Sully covered the Vietnamese community better than anybody else in the 550-person press corps. He knew and loved the Vietnamese, speaking both Vietnamese and Laotian. He was a source for us all and the institutional memory of the Newsweek bureau, if not the entire press corps. He had sources inside the communists and the palace in Saigon.
Sully represented what was once the best about a Western press that largely has lost not only its funding but its courage, which means Americans in particular know less and less about the world around them, to their detriment – see the current events in the Middle East. He refused to be intimidated by either the Saigon government or the shills from Washington, DC who accused him of treason or treachery.
In a today's world, where the American press too often cheerleads for jingoistic war aims, Sully – and by extension much of the press corps in Saigon – ought to serve as a lesson that independent journalism is as much a necessary adjunct to democracy as are the countervailing arms of government.
Back in California after my own period in Vietnam had ended, I would read with tremendous shock that Sully had been killed when the helicopter he was riding in burst into flames as it lifted off from a firebase along the Vietnam-Cambodia border. It has always been widely suspected that the helicopter, the command ship of one Gen. Do Cao Tri, was sabotaged by a rival general. Tri, nicknamed "the Patton of the Parrot's Beak," was killed along with eight people on the craft when it exploded. Sully jumped from the flaming helicopter and fell about 75 feet. He died of his injuries at a hospital in Long Binh. He is buried in a Saigon cemetery. He left his insurance policy of 18 million piastres, as the currency was known under the Republic of Vietnam, to Vietnamese orphans.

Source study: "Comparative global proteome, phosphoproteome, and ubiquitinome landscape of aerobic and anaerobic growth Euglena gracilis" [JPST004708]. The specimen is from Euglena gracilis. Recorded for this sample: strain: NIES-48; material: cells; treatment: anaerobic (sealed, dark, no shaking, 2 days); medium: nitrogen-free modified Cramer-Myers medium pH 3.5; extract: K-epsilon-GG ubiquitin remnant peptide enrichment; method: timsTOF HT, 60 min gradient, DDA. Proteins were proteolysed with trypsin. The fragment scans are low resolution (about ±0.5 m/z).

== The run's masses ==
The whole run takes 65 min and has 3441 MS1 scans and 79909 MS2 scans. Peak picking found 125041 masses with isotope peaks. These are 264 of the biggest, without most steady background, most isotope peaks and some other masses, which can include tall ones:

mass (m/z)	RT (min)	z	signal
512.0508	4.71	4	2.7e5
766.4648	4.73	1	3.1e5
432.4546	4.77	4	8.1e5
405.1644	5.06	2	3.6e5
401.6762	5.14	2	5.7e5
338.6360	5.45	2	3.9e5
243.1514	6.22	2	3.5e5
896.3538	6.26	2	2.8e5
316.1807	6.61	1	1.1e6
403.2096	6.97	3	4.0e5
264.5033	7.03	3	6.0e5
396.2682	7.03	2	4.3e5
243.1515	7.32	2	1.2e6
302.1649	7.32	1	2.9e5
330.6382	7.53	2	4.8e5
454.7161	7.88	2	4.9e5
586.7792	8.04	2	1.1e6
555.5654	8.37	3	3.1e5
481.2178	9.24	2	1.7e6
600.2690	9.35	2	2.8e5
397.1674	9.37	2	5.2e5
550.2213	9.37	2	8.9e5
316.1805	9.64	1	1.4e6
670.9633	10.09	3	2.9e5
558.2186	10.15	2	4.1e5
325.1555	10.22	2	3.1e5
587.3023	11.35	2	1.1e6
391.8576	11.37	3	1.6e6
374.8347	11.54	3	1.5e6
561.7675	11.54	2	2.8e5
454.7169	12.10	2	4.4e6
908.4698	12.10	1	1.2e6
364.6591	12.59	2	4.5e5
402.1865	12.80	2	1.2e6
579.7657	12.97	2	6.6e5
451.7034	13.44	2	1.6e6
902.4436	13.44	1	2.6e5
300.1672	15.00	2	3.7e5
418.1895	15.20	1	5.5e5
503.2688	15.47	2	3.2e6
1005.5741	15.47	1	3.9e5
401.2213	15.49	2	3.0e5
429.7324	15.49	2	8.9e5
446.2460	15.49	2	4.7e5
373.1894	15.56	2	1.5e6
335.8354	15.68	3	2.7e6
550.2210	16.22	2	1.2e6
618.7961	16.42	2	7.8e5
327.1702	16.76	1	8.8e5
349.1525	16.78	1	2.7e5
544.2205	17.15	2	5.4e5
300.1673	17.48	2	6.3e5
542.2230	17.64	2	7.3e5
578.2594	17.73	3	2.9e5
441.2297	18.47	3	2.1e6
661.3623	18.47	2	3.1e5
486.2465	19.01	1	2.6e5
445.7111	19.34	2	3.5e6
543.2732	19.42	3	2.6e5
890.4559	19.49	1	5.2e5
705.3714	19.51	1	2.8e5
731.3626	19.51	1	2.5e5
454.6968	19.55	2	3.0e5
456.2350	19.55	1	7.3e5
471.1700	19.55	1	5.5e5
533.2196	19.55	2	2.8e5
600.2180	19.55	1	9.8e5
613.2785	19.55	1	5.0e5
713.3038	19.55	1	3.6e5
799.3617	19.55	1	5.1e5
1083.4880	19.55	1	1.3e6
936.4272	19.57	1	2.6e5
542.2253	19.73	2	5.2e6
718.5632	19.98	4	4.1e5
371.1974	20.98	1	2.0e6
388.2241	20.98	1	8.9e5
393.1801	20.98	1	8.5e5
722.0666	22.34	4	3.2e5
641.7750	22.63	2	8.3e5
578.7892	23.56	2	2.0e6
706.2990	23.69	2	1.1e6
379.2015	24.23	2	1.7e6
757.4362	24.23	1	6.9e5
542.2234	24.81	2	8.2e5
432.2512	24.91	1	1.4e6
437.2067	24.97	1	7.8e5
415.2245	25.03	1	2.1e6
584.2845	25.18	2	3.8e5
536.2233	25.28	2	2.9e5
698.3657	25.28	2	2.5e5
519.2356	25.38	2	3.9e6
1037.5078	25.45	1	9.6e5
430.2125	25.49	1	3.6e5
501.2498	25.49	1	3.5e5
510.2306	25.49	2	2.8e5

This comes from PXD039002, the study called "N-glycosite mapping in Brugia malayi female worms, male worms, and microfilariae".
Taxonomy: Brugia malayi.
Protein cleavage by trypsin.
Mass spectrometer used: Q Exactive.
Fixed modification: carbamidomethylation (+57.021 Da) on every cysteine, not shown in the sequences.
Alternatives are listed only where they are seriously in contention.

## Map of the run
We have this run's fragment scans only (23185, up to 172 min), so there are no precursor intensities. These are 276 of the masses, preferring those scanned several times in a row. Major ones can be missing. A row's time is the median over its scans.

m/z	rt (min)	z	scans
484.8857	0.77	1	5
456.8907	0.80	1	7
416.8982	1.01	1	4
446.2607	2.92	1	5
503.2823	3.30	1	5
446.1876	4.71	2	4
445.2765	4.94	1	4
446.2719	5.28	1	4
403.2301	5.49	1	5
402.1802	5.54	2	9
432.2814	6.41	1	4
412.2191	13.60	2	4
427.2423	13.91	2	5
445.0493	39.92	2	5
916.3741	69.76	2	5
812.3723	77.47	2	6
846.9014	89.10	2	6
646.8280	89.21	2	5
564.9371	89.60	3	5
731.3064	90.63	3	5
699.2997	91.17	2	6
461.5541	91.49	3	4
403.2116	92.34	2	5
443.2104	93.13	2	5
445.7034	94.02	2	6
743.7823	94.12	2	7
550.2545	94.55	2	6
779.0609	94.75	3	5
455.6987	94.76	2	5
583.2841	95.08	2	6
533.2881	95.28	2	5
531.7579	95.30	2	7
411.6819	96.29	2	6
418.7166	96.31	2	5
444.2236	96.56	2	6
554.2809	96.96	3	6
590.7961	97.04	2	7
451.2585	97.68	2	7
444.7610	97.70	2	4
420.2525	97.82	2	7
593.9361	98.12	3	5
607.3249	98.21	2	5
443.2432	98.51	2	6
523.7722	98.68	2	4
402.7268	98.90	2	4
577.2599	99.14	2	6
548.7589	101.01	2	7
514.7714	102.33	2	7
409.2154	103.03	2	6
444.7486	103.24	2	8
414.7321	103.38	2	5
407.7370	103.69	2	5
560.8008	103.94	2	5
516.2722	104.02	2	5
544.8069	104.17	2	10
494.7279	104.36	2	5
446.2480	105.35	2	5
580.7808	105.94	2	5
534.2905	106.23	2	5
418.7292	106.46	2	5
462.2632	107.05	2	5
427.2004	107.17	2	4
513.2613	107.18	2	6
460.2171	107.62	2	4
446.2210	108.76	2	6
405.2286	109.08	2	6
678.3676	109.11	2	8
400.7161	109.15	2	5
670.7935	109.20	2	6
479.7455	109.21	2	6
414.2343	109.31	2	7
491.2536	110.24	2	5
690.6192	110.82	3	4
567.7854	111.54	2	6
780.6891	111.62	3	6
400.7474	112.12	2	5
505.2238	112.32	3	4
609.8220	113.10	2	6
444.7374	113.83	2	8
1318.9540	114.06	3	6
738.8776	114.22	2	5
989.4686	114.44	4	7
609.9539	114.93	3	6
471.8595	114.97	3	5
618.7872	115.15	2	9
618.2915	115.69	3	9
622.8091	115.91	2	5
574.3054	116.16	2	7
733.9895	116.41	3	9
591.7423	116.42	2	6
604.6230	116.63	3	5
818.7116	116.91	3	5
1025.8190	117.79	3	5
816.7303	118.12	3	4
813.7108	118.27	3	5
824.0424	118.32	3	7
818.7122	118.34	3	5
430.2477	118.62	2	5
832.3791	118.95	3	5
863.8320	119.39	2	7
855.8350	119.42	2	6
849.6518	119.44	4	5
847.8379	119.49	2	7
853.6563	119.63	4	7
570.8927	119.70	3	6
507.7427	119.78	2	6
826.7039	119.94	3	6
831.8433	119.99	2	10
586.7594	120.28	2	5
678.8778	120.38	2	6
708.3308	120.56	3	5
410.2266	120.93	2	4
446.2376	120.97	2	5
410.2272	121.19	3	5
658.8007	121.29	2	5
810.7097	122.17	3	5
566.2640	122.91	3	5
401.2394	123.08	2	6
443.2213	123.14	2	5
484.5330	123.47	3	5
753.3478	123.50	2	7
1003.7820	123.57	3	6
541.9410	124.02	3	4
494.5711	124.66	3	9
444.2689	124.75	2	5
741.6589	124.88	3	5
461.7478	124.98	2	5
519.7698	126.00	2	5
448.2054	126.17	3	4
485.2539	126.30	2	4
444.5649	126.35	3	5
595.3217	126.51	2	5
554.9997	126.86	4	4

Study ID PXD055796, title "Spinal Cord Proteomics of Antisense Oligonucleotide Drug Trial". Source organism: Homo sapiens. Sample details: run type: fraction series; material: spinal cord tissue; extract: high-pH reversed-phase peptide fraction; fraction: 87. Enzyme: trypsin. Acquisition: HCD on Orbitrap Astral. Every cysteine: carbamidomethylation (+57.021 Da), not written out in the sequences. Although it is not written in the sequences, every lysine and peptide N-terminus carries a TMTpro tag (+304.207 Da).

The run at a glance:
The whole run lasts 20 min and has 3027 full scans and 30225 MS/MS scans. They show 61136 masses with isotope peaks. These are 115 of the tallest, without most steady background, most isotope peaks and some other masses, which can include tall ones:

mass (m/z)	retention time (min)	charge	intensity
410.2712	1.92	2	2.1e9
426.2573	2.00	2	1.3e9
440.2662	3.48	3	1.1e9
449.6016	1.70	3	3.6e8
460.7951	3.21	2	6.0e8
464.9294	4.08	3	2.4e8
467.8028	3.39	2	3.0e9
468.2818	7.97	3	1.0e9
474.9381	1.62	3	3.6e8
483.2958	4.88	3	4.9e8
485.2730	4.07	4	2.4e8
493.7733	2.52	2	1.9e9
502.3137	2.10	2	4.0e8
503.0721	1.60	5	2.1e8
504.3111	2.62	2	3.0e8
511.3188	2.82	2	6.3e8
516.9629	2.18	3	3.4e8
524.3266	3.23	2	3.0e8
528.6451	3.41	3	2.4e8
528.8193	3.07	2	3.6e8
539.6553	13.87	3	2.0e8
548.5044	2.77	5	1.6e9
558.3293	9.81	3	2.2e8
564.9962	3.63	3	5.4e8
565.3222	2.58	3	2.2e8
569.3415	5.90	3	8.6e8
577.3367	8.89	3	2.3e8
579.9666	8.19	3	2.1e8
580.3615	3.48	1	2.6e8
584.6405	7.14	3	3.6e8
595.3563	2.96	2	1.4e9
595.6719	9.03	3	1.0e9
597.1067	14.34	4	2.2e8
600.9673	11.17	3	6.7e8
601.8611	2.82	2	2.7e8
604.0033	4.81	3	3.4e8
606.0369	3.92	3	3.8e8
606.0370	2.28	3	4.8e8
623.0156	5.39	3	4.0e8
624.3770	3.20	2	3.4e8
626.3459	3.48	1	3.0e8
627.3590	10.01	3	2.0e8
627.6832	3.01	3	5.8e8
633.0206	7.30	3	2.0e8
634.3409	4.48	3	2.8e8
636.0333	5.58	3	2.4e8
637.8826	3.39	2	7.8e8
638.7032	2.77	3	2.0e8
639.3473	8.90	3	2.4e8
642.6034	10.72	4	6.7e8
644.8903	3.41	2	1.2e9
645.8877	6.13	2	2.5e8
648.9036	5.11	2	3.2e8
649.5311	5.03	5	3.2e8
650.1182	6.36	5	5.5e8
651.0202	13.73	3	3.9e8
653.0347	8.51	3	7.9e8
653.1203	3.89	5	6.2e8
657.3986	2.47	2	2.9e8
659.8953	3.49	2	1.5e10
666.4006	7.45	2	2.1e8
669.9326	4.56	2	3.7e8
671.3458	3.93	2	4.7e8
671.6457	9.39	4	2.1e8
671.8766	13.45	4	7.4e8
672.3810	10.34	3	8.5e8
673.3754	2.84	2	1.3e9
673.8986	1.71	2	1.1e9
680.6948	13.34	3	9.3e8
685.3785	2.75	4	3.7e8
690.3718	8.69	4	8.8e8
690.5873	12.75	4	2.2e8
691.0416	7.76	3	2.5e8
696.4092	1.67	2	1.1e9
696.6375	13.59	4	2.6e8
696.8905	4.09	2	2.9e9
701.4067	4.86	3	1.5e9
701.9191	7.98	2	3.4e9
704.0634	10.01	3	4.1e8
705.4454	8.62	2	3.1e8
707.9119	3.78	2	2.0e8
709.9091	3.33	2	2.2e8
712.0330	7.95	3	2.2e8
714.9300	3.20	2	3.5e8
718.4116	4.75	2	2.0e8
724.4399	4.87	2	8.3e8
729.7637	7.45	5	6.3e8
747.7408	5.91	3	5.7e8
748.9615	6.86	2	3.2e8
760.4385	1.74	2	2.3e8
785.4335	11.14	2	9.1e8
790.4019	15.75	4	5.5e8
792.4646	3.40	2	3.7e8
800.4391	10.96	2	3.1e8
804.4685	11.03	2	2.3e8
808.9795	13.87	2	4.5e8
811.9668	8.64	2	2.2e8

I recall once that he put a fragment of a French Foreign Legion marching song at the end of a story on the tragedy of Vietnam. I have hunted for it on Google for days. I think this is it. Translated, it reads: Our ancestors died, for the Legion's glory/ We will soon all perish according to tradition/During our far-off campaigns, facing fever and fire/ Our sadnesses we forget with/Death's, which so little forgets us, for we are the Legion.
Death did not forget Francois Sully, sadly enough, on that February day 40 years ago. He was 44 years old.